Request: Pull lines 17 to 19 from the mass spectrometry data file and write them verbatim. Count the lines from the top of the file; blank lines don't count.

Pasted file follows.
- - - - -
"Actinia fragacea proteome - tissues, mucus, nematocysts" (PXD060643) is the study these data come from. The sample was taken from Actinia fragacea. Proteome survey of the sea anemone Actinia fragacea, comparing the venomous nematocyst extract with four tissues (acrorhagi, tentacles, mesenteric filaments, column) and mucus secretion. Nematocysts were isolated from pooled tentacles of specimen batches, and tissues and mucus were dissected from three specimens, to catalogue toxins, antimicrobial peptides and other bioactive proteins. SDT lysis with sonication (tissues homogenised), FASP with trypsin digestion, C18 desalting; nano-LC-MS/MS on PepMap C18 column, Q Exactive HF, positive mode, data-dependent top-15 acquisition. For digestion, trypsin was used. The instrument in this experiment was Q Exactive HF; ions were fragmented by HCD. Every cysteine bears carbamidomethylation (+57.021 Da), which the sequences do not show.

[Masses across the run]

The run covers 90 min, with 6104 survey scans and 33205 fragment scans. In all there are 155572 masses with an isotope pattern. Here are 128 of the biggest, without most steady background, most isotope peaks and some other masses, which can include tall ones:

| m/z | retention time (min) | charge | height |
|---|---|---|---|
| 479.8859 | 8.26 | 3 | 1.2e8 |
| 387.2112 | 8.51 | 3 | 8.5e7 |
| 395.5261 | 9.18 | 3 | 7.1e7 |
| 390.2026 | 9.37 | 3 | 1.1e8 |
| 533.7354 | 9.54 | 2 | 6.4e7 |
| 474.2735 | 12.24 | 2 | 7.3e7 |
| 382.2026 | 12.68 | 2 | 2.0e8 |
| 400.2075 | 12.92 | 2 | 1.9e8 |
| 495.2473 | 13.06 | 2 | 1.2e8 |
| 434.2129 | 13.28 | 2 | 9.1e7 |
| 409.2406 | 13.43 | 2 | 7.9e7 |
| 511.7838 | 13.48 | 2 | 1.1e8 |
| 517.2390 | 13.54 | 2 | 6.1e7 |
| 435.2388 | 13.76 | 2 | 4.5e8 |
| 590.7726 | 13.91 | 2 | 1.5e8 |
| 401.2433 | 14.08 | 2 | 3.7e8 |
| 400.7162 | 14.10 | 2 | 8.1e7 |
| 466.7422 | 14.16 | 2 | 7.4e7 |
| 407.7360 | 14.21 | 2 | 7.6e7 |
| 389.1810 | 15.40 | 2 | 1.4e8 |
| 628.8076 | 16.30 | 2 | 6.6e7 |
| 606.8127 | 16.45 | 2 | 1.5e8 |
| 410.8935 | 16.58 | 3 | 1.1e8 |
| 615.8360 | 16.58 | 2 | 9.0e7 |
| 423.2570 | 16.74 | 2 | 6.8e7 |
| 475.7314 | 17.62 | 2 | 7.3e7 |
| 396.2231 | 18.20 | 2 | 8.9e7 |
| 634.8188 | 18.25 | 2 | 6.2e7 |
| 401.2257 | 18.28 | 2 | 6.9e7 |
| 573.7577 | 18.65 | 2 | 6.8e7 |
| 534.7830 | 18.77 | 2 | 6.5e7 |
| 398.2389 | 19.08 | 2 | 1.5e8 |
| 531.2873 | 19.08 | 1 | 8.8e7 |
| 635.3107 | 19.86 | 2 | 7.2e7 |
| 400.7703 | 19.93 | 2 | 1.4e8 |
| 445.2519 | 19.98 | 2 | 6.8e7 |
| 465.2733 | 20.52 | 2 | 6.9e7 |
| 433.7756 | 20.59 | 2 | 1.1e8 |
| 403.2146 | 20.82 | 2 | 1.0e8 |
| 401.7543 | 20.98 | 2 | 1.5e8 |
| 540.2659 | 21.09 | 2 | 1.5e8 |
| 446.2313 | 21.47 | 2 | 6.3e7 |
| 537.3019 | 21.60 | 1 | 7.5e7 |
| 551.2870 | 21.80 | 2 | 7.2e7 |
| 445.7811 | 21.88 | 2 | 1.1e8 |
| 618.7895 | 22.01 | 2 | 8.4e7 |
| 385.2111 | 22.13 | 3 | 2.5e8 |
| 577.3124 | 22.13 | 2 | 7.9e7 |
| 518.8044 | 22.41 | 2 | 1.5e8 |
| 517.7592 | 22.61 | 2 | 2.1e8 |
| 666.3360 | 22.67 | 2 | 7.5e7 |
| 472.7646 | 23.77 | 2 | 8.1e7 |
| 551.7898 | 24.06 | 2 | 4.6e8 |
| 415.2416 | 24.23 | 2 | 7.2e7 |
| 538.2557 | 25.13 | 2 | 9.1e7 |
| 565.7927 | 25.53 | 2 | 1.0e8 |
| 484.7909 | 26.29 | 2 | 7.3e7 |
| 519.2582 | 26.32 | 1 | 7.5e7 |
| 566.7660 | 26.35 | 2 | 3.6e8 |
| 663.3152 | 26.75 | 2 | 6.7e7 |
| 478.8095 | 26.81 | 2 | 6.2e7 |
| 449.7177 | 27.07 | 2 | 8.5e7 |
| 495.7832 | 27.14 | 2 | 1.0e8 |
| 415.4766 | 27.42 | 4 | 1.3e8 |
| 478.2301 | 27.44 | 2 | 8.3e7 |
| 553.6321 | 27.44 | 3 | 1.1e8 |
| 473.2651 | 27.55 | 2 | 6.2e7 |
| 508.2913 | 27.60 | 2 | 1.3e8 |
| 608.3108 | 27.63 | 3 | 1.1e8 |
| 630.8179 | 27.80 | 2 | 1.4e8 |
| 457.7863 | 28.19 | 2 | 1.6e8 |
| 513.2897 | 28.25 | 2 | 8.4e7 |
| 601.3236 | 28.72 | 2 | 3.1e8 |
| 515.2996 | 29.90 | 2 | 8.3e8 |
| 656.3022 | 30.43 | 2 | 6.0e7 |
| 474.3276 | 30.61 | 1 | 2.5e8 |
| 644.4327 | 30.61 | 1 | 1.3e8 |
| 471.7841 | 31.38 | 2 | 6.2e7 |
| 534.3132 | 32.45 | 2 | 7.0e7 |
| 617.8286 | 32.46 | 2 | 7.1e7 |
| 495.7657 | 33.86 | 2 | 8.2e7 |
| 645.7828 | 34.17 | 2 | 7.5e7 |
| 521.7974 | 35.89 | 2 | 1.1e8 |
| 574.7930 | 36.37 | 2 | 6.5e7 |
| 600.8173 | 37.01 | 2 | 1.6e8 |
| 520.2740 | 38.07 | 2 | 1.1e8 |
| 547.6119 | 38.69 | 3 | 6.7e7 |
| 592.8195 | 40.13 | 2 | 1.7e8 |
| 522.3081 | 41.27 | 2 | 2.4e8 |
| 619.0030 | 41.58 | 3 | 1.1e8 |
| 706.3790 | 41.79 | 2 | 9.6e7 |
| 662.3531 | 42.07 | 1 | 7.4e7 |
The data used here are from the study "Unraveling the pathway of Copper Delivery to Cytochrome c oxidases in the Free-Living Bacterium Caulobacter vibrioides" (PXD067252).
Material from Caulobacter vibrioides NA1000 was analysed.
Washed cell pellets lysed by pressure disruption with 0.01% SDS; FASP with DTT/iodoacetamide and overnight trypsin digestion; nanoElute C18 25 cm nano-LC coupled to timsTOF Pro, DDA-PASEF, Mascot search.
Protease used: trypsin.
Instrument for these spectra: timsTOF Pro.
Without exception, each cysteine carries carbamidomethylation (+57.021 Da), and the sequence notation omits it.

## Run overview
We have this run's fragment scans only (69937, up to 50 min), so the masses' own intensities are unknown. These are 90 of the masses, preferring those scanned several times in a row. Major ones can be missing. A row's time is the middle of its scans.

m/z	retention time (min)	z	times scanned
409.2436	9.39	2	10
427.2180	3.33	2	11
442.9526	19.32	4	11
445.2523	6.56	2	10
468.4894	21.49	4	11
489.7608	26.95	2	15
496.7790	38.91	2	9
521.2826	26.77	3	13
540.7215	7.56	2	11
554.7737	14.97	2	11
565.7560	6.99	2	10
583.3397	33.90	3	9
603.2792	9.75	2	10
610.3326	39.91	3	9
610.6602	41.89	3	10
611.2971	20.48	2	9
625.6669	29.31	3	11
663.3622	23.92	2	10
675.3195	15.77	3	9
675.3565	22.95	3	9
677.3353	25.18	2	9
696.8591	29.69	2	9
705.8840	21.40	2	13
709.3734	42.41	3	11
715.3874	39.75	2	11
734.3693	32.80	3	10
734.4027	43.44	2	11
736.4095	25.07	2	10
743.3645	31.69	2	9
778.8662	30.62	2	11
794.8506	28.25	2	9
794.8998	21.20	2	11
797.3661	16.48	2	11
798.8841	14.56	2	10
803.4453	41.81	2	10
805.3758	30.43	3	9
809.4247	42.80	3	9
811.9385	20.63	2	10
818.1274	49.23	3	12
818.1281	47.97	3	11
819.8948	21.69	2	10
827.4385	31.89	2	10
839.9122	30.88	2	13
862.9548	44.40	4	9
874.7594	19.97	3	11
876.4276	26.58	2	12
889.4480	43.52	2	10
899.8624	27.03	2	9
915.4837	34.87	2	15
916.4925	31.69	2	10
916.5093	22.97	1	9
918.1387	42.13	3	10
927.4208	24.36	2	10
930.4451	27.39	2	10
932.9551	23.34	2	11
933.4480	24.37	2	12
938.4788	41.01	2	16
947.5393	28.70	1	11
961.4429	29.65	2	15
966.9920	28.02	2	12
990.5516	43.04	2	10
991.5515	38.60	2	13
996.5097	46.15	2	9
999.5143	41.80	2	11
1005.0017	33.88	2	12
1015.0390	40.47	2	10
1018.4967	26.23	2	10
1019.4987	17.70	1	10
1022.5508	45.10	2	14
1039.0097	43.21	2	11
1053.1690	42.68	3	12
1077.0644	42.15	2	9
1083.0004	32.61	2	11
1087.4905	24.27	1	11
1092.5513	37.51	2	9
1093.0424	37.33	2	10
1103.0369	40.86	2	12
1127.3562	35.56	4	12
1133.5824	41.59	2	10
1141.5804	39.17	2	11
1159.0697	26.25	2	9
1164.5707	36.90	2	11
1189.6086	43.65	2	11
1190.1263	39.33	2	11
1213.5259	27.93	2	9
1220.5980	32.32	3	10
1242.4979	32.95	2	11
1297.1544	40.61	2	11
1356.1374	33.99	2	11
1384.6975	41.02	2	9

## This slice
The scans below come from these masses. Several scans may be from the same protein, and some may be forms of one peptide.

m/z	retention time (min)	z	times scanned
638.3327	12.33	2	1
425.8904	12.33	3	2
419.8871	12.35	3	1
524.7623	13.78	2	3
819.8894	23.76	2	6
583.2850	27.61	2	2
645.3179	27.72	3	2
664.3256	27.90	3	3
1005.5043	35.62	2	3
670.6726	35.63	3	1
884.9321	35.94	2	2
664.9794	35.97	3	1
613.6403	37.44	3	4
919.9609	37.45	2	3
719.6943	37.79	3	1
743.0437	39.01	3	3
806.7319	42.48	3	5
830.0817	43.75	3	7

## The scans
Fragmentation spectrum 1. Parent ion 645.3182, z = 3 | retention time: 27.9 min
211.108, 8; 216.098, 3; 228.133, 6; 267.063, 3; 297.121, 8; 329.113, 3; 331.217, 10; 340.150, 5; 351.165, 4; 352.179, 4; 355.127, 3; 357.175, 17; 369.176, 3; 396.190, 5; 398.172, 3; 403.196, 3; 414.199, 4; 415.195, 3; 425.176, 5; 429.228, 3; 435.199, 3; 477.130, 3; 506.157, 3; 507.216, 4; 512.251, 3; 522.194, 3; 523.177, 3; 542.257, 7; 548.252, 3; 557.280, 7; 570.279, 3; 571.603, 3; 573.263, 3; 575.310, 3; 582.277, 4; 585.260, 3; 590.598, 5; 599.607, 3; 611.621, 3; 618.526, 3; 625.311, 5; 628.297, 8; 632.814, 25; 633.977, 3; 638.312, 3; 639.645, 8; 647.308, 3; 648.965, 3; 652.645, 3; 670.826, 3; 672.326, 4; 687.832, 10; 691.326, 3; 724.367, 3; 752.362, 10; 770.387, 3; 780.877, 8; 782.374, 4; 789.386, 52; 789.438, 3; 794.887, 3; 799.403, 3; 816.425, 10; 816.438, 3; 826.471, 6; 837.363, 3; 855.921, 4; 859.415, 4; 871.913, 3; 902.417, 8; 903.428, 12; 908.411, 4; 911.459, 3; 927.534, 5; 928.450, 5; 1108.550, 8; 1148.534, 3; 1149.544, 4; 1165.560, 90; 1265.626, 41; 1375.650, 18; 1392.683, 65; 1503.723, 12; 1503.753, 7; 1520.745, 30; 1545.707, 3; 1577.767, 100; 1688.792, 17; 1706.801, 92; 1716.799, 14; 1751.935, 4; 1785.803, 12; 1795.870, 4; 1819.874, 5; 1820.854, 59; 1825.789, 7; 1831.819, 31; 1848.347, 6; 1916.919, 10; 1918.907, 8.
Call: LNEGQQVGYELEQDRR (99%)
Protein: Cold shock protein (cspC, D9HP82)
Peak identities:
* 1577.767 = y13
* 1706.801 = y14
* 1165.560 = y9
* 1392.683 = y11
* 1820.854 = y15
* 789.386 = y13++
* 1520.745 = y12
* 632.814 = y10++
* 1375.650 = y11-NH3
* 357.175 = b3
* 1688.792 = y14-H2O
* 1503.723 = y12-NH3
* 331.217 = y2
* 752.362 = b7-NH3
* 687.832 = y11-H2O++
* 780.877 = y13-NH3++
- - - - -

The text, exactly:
| 511.7838 | 13.48 | 2 | 1.1e8 |
| 517.2390 | 13.54 | 2 | 6.1e7 |
| 435.2388 | 13.76 | 2 | 4.5e8 |